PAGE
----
Posted by: DDAWD | December 30, 2010 3:19 PM | Report abuse

You are correct sir. Conservatives could not care less, but that never stops them from striving to do so.

They stand a good chance to soon make a breakthrough on that front, now that they have developed their anti-empathy serum.

Posted by: Liam-still | December 30, 2010 3:26 PM | Report abuse

Maybe it's because, deep down, liberal know that their ideas are all STUPID!

I.e.

- People who are dumb and/or lazy deserve the same quality of life as people who are smart and/or hard working.

- Diversity is our strength.

- Every child can be a genius if you just pay the teachers enough.

- War is never the answer.

- The reason we have a government is to solve all our personal problems.

- We can substitute switchgrass and sunlight for coal and oil.

- Religion is bad.

- Love is all you need.

Posted by: pmendez | December 30, 2010 3:42 PM | Report abuse

@Shrink2:

"Republican Party is a smoking train wreck heading into a Presidential election cycle. Now, I am no fan of Tim Kaine, but every week that goes by from now on, the more the Rs focus on their lower House antics and ignore their laughable list of 24 Presidential hopefuls...the more organized the Ds will become."

**************************

You have it exactly backwards.

The Democrat Party is a strange coalition of mutually antagonistic groups. Blacks, Latinos, Jews, blue collar ethnic whites, rich white elites, enviros, gays, single mothers. The only thing that unites them now is their hatred of straight, white, anglo-saxon Christians.

As WASPs become the minority, their increased oppression by the Minority Occupational Government will forge greater cohesion.

As the "minorities" become the majority, their internecine squabbling over the spoils of their success will splinter the Democrat Party.

2008 will be the high-water mark of the Democrat Party as we know it. Already, blue collar white ethnics are fleeing it. Soon, Jews will do the same.

Posted by: pmendez | December 30, 2010 3:53 PM | Report abuse

They stand a good chance to soon make a breakthrough on that front, now that they have developed their anti-empathy serum.

Cool! Where can I get some!!!

Posted by: TrollMcWingnut | December 30, 2010 3:55 PM | Report abuse

TrollMcWhinger,

You do not need any. You were born with a gene mutation, that prevents you from ever feeling empathy for the downtrodden. You are even immune from being swayed by a WWJD bracelet.

You were born an Immaculate Conservative.

Posted by: Liam-still | December 30, 2010 4:01 PM | Report abuse

@wbgonne: Though I would agree, most Dems are wimps, I believe they are products of our times. We have many more elderly people, probably more than any other time in recent history (The Baby Boomers). I think people tend to become more conservative as they age. Maybe they become afraid, maybe tired, I don't know. I only know that many people I knew in high school/college in the late sixties, early seventies that were purely liberal have suddenly decided that "family values" or a certain "morality" has taken over. I guess they didn't have those mores installed in their prior liberal lives, who knows? Many have become religious, or parents falling into a trap of becoming Ozzie & Harriet. Not actually following who they are, but who they think they "should be". Very superficial, I agree, but not that far-fetched. I can't think of any other explanation for it.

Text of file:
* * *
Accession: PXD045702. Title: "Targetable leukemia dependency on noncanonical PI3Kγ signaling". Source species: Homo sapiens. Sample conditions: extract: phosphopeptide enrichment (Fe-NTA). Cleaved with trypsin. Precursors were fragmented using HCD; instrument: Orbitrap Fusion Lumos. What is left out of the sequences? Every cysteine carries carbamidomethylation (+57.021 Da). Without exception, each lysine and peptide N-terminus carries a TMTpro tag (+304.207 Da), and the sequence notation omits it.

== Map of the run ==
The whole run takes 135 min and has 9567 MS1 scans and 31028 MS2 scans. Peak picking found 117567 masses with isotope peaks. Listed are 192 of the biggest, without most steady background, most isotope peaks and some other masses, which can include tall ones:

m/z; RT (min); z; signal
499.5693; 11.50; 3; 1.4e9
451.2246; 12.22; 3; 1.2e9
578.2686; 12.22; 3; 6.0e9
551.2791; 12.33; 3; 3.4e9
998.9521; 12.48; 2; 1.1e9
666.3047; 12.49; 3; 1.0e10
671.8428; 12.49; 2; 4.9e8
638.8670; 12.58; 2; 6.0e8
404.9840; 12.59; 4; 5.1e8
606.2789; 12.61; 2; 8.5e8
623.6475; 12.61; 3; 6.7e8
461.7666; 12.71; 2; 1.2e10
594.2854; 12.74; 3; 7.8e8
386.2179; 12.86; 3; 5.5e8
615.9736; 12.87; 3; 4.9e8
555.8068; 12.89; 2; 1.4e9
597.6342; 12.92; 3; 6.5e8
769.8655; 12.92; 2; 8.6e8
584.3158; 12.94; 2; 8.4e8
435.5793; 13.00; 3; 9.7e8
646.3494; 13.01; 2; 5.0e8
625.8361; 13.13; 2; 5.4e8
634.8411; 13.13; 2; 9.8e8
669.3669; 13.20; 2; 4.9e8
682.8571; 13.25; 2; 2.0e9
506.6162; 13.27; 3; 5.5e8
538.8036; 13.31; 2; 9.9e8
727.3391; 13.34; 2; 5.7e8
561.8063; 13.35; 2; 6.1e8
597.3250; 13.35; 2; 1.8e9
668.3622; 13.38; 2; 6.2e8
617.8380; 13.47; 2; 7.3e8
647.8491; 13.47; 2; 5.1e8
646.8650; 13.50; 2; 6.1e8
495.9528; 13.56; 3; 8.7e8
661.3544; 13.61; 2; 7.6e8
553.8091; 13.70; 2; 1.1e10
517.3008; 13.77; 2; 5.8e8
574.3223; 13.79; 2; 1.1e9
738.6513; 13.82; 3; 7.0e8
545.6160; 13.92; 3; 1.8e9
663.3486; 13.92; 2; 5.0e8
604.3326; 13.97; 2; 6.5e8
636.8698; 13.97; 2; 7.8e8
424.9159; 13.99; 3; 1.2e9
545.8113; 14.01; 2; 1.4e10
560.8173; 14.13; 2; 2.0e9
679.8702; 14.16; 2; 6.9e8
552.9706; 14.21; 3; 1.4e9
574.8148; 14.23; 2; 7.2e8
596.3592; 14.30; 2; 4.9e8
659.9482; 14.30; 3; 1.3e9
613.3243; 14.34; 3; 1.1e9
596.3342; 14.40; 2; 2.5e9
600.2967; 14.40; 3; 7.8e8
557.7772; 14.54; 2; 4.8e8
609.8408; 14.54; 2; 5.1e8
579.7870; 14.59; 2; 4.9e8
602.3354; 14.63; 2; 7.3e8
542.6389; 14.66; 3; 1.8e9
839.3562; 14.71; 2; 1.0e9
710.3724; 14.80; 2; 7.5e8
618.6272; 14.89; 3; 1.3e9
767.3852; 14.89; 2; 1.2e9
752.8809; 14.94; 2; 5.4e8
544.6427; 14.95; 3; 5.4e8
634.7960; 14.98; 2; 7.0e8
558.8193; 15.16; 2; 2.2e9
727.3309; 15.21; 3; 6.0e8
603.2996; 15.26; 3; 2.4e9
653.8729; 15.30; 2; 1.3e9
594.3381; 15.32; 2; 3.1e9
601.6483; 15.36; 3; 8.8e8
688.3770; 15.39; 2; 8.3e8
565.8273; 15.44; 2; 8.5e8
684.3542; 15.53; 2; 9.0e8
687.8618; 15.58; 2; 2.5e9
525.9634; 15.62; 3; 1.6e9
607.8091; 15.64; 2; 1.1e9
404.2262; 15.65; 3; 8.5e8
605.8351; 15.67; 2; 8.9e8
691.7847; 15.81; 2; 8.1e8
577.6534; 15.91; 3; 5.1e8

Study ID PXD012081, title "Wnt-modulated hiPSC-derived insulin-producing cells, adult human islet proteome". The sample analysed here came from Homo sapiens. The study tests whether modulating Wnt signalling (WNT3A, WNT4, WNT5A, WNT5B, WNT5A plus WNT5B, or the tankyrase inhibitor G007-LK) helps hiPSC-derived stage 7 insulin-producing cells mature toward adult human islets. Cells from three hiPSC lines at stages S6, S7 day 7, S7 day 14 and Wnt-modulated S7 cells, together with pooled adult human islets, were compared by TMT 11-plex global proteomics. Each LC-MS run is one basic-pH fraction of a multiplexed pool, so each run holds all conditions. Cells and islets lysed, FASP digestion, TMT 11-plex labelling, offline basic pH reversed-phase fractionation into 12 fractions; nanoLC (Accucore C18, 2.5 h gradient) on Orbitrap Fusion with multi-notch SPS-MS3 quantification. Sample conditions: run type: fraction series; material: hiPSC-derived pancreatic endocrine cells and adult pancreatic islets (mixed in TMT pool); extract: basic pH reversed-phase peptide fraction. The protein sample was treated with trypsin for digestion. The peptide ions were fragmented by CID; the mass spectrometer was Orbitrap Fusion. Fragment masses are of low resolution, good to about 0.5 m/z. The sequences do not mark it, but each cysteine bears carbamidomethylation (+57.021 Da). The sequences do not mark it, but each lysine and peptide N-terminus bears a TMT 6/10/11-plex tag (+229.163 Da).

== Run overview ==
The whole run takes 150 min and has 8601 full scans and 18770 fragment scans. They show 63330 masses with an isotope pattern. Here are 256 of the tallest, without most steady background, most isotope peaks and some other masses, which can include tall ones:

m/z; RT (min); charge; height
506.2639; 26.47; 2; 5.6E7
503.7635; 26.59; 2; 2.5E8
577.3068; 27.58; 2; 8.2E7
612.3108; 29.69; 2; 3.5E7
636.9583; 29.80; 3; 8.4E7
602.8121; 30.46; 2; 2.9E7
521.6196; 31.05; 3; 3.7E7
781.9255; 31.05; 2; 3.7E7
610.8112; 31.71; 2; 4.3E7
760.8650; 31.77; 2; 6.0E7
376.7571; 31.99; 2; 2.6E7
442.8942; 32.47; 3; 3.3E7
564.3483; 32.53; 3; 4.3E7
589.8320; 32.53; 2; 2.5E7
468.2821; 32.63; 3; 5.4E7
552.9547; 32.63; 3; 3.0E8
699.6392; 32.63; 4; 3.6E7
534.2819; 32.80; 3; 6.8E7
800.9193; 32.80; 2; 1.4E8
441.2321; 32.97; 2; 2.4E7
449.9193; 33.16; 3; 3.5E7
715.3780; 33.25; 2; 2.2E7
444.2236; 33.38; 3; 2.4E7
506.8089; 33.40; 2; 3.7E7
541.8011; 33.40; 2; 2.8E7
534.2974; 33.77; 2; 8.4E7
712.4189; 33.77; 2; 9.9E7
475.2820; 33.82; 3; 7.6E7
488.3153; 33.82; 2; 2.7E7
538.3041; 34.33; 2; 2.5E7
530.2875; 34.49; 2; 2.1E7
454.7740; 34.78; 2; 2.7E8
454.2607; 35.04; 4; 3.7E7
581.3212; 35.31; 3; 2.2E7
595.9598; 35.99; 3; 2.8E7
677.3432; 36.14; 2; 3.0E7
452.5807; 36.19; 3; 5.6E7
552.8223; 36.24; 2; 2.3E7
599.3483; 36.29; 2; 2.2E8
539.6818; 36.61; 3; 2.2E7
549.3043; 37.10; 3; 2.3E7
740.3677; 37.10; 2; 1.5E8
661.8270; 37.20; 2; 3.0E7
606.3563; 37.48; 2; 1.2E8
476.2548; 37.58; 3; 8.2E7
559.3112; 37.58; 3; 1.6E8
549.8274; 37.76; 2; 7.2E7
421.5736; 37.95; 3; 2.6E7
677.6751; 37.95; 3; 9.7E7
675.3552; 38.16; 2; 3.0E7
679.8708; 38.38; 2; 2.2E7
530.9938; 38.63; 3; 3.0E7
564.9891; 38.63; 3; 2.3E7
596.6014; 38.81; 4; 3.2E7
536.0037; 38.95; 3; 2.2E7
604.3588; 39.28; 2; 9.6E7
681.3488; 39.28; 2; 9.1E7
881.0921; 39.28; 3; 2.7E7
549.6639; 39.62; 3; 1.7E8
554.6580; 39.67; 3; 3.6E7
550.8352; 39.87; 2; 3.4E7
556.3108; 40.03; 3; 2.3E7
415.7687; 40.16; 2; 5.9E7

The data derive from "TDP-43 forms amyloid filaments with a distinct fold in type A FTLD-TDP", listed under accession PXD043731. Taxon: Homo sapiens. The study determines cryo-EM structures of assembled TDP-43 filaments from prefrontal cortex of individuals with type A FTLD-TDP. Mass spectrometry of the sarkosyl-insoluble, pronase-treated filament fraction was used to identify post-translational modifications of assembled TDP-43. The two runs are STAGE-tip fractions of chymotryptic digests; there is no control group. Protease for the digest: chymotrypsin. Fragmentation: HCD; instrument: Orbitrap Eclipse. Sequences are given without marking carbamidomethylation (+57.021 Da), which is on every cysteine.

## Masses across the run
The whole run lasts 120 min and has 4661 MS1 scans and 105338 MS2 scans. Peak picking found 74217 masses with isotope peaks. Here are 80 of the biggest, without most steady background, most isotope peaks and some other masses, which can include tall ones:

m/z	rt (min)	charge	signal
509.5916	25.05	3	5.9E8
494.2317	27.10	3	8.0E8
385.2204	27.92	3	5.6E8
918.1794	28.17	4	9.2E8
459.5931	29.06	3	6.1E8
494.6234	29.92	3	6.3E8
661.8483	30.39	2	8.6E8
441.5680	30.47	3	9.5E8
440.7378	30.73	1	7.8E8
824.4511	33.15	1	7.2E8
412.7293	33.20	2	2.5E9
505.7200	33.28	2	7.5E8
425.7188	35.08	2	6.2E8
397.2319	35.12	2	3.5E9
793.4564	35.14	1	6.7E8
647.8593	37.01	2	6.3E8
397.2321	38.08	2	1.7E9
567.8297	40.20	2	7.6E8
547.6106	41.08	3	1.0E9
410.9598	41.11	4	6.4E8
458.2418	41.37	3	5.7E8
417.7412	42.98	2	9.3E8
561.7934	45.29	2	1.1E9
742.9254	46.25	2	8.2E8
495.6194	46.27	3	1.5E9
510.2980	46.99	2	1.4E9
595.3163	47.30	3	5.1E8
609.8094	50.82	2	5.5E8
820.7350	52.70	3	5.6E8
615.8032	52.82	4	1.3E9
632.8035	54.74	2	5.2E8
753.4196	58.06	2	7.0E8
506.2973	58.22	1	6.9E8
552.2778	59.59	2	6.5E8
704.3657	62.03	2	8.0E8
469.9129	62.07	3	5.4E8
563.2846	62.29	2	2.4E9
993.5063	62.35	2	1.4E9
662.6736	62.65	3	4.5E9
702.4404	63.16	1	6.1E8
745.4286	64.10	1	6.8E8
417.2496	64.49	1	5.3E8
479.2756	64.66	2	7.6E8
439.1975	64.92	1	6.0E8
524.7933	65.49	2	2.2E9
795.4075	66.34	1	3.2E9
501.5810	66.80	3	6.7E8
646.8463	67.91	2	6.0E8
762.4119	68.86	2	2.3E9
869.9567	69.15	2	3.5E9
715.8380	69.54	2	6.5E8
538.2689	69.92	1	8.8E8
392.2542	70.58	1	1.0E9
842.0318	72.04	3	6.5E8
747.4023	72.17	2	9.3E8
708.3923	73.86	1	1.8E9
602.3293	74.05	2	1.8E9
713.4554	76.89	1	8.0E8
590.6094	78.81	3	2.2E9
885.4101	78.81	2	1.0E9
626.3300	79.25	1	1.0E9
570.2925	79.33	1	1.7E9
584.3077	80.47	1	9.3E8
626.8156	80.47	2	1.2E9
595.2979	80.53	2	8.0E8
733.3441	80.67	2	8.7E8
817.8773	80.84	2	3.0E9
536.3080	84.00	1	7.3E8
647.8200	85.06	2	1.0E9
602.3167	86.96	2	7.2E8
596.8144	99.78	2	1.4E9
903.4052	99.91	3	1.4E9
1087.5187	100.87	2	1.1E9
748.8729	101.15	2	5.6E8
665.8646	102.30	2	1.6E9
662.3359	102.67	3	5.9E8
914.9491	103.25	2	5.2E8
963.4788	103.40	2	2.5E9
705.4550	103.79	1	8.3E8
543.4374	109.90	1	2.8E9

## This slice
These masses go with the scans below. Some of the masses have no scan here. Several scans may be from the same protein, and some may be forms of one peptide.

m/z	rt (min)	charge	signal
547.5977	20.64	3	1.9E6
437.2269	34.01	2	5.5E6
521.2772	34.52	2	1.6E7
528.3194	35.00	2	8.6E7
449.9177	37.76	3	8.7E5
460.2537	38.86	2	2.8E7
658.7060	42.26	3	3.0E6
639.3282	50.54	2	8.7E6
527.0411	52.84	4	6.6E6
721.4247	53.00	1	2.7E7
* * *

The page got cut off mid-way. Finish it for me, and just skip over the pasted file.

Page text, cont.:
Posted by: DinOH | December 30, 2010 4:02 PM | Report abuse

Your point on the homogenous nature of RW ideals vs the diverse nature of Democratic ideals is spot on.

But note; in general both Democratic AND Republican Congressional members are wimps. The difference is that the RW has a HUGE media apparatus solely dedicated to pushing the RW message 24/7/365. This RW media apparatus provides cover for RW Congressional members and also focuses them on the narrow RW message of the day. Meanwhile Democrats have no such structured and consistent media messaging power. Most times Democratic Congressional members and even the President is left to basically fend for themselves when trying to push their agenda. It doesn’t help that Dems don’t really rally around each other consistently.

So while it may look like Mitch McConnell and John Boehner are courageously driving the RW message on repealing health care; they also has the benefit of FNC, Hannity, Beck, Rush, RW talk radio all pushing the same simple message day after day after day

Posted by: mobfunk | December 30, 2010 4:02 PM | Report abuse

It's all the different groups & coalitions that any leader of the Dems have to appease in their own party. Unless it's something cut and dry like repeal of DADT, there will be all types of negotiating in our own party. It's ridiculous at times. I follow a lot of different Dems on twitter & it's shocking sometimes how differently policy is interpreted by different groups. An education.

Posted by: carolerae48 | December 30, 2010 4:05 PM | Report abuse

"TrollMcWhinger,